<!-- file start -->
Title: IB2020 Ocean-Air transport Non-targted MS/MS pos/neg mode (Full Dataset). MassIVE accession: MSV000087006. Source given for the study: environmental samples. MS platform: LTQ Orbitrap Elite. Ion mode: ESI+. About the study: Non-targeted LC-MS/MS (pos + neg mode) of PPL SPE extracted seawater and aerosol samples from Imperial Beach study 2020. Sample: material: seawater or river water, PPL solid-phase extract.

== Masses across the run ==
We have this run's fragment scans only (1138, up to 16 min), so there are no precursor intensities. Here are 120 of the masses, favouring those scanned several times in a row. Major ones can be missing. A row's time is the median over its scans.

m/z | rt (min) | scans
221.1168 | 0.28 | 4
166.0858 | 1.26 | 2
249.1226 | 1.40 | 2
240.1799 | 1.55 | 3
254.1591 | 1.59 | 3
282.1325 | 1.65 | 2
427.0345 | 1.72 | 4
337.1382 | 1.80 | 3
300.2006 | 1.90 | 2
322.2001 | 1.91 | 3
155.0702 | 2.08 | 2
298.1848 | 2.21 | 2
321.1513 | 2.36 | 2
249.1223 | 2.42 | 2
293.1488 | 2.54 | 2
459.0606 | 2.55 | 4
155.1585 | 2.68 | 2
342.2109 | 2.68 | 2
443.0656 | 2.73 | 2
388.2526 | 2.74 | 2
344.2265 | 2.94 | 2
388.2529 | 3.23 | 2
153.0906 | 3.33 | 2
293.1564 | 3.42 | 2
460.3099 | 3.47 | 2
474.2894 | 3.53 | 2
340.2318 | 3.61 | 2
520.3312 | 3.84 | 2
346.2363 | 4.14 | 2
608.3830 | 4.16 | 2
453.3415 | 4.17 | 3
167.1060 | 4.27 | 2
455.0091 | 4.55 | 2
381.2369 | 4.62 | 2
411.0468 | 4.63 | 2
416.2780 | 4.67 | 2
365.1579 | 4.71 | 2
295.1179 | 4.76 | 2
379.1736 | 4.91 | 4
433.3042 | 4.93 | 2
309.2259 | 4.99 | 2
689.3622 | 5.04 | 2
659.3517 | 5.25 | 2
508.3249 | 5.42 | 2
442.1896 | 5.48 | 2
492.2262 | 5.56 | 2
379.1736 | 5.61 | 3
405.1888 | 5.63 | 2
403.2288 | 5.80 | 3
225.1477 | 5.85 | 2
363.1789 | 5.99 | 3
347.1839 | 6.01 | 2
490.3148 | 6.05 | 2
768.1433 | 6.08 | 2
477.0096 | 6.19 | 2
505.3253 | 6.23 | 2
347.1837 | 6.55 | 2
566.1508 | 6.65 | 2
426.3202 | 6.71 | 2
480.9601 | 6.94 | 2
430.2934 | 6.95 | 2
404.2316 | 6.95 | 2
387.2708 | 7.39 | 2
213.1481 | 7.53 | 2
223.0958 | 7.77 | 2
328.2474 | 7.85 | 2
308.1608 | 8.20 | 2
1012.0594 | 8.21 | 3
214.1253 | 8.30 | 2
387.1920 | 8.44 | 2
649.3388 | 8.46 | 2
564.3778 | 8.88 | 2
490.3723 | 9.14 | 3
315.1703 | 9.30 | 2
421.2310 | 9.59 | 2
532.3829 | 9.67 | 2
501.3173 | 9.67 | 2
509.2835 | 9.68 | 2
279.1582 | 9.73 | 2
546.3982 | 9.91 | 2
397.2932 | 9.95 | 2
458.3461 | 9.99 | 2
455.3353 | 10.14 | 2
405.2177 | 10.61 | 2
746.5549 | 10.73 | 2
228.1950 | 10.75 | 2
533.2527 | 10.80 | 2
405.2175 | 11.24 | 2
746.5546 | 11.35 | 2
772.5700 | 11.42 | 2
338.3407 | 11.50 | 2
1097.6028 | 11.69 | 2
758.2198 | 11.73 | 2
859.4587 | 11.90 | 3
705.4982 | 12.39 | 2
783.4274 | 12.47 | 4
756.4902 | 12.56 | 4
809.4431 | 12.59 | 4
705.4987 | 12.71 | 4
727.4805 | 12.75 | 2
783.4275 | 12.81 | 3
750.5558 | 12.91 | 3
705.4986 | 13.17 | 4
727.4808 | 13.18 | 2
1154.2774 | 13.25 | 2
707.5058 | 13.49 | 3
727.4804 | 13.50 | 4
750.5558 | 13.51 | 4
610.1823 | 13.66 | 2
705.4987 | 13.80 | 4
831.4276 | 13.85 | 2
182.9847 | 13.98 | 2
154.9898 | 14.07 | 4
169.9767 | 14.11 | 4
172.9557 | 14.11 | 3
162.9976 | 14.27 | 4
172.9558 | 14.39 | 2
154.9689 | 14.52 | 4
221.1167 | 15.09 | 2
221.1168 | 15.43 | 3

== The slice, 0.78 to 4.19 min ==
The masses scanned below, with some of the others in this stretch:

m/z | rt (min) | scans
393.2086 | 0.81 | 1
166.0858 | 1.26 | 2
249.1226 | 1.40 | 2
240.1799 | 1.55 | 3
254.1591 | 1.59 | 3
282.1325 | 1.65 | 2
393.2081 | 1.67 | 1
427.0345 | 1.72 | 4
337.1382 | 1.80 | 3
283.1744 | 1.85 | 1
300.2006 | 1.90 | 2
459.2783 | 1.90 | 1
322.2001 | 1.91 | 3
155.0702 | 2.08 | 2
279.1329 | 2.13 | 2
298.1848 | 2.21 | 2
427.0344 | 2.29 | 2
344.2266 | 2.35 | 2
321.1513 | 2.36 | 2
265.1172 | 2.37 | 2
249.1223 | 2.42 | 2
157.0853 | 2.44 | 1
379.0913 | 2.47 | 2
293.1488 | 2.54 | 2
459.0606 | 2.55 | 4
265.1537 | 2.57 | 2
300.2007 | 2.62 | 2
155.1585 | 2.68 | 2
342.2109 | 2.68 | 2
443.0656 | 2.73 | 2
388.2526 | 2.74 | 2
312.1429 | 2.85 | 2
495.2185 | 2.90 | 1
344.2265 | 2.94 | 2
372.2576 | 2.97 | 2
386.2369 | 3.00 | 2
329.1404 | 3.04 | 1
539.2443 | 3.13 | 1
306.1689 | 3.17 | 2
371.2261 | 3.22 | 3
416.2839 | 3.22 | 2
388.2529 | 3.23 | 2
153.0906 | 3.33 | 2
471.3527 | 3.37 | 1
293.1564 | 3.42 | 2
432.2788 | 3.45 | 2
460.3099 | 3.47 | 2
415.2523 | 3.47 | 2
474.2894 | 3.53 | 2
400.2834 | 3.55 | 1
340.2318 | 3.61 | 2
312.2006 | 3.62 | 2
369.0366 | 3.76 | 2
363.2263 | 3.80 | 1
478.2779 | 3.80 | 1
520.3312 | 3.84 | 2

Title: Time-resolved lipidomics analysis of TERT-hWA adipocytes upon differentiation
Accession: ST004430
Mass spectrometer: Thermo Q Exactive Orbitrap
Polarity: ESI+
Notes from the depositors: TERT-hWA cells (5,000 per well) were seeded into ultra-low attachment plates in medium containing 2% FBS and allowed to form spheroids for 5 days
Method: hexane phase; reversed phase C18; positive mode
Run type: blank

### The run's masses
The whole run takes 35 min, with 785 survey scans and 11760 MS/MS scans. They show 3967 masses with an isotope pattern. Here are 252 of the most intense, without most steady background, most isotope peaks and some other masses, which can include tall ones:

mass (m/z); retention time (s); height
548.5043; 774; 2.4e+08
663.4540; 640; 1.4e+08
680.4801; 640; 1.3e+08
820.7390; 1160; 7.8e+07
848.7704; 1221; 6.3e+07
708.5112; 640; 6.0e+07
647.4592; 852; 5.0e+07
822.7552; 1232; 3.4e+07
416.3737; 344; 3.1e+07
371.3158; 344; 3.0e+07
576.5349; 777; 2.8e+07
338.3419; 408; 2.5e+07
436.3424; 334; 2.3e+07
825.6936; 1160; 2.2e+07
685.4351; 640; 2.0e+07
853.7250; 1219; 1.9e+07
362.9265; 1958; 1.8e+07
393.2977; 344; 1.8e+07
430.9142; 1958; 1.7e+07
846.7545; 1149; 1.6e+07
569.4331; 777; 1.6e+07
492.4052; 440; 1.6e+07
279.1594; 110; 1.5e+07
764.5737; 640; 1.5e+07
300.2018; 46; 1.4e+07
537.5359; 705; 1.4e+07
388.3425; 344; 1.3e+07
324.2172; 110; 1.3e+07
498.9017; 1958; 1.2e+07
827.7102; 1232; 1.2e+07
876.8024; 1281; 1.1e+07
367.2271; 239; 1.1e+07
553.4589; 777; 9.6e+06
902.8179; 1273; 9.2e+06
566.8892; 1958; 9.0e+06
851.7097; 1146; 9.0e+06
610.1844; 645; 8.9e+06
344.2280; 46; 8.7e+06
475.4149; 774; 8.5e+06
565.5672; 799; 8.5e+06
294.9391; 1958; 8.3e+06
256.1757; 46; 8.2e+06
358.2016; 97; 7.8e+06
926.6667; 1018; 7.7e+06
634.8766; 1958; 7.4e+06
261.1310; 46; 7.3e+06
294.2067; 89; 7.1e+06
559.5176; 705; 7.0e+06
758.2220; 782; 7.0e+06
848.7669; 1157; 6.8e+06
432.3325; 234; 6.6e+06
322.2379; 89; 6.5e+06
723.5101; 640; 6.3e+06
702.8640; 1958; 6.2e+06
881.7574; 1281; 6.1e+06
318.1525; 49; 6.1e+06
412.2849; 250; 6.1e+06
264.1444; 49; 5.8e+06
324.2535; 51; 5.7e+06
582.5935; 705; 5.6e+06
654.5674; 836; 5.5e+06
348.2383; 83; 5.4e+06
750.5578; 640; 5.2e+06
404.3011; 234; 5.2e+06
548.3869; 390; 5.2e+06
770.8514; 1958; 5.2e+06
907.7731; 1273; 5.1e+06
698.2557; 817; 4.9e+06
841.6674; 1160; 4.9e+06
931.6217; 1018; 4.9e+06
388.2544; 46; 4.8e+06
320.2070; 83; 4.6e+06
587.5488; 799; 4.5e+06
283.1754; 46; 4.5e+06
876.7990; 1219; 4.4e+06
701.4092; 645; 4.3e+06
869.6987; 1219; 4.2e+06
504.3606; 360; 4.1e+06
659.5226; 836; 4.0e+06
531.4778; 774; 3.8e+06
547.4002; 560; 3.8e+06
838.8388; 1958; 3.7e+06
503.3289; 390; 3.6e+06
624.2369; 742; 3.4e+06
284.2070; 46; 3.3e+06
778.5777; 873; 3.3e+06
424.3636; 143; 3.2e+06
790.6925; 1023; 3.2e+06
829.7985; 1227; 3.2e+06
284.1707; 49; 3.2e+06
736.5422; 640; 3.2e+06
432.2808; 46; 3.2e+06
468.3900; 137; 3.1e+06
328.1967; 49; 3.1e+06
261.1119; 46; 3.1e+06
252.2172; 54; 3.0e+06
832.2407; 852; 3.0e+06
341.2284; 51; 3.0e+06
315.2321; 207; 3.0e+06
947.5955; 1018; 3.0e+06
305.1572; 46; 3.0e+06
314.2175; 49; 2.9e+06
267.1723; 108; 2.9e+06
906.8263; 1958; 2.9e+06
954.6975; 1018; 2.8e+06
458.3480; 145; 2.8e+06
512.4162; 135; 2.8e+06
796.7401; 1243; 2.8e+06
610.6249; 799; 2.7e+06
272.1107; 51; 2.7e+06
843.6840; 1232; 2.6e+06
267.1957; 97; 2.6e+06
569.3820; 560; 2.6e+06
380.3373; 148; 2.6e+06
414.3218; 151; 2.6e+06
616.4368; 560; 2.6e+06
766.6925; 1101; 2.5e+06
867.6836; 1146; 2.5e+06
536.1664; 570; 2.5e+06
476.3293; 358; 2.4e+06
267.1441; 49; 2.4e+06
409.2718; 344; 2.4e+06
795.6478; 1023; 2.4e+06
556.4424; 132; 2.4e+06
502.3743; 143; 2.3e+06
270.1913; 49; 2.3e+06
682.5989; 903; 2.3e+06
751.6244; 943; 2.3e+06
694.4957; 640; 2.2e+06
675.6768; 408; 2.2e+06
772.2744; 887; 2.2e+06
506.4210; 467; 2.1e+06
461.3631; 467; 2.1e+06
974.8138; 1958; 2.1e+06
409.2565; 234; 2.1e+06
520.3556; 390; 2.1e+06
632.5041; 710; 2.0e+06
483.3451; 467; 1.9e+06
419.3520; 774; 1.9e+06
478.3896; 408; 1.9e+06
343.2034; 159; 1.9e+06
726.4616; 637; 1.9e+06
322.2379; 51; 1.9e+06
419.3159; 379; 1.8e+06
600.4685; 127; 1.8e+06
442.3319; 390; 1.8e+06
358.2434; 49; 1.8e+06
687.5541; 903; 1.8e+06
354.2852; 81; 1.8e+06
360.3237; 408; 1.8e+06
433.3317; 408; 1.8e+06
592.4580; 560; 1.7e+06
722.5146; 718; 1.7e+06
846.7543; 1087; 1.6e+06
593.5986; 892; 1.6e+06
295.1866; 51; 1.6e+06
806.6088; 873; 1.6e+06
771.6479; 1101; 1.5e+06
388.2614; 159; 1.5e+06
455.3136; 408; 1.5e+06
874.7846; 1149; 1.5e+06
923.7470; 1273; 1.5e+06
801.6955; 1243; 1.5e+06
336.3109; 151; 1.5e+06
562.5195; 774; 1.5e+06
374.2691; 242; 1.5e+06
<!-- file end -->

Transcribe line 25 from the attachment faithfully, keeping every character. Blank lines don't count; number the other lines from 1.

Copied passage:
344.2265 | 2.94 | 2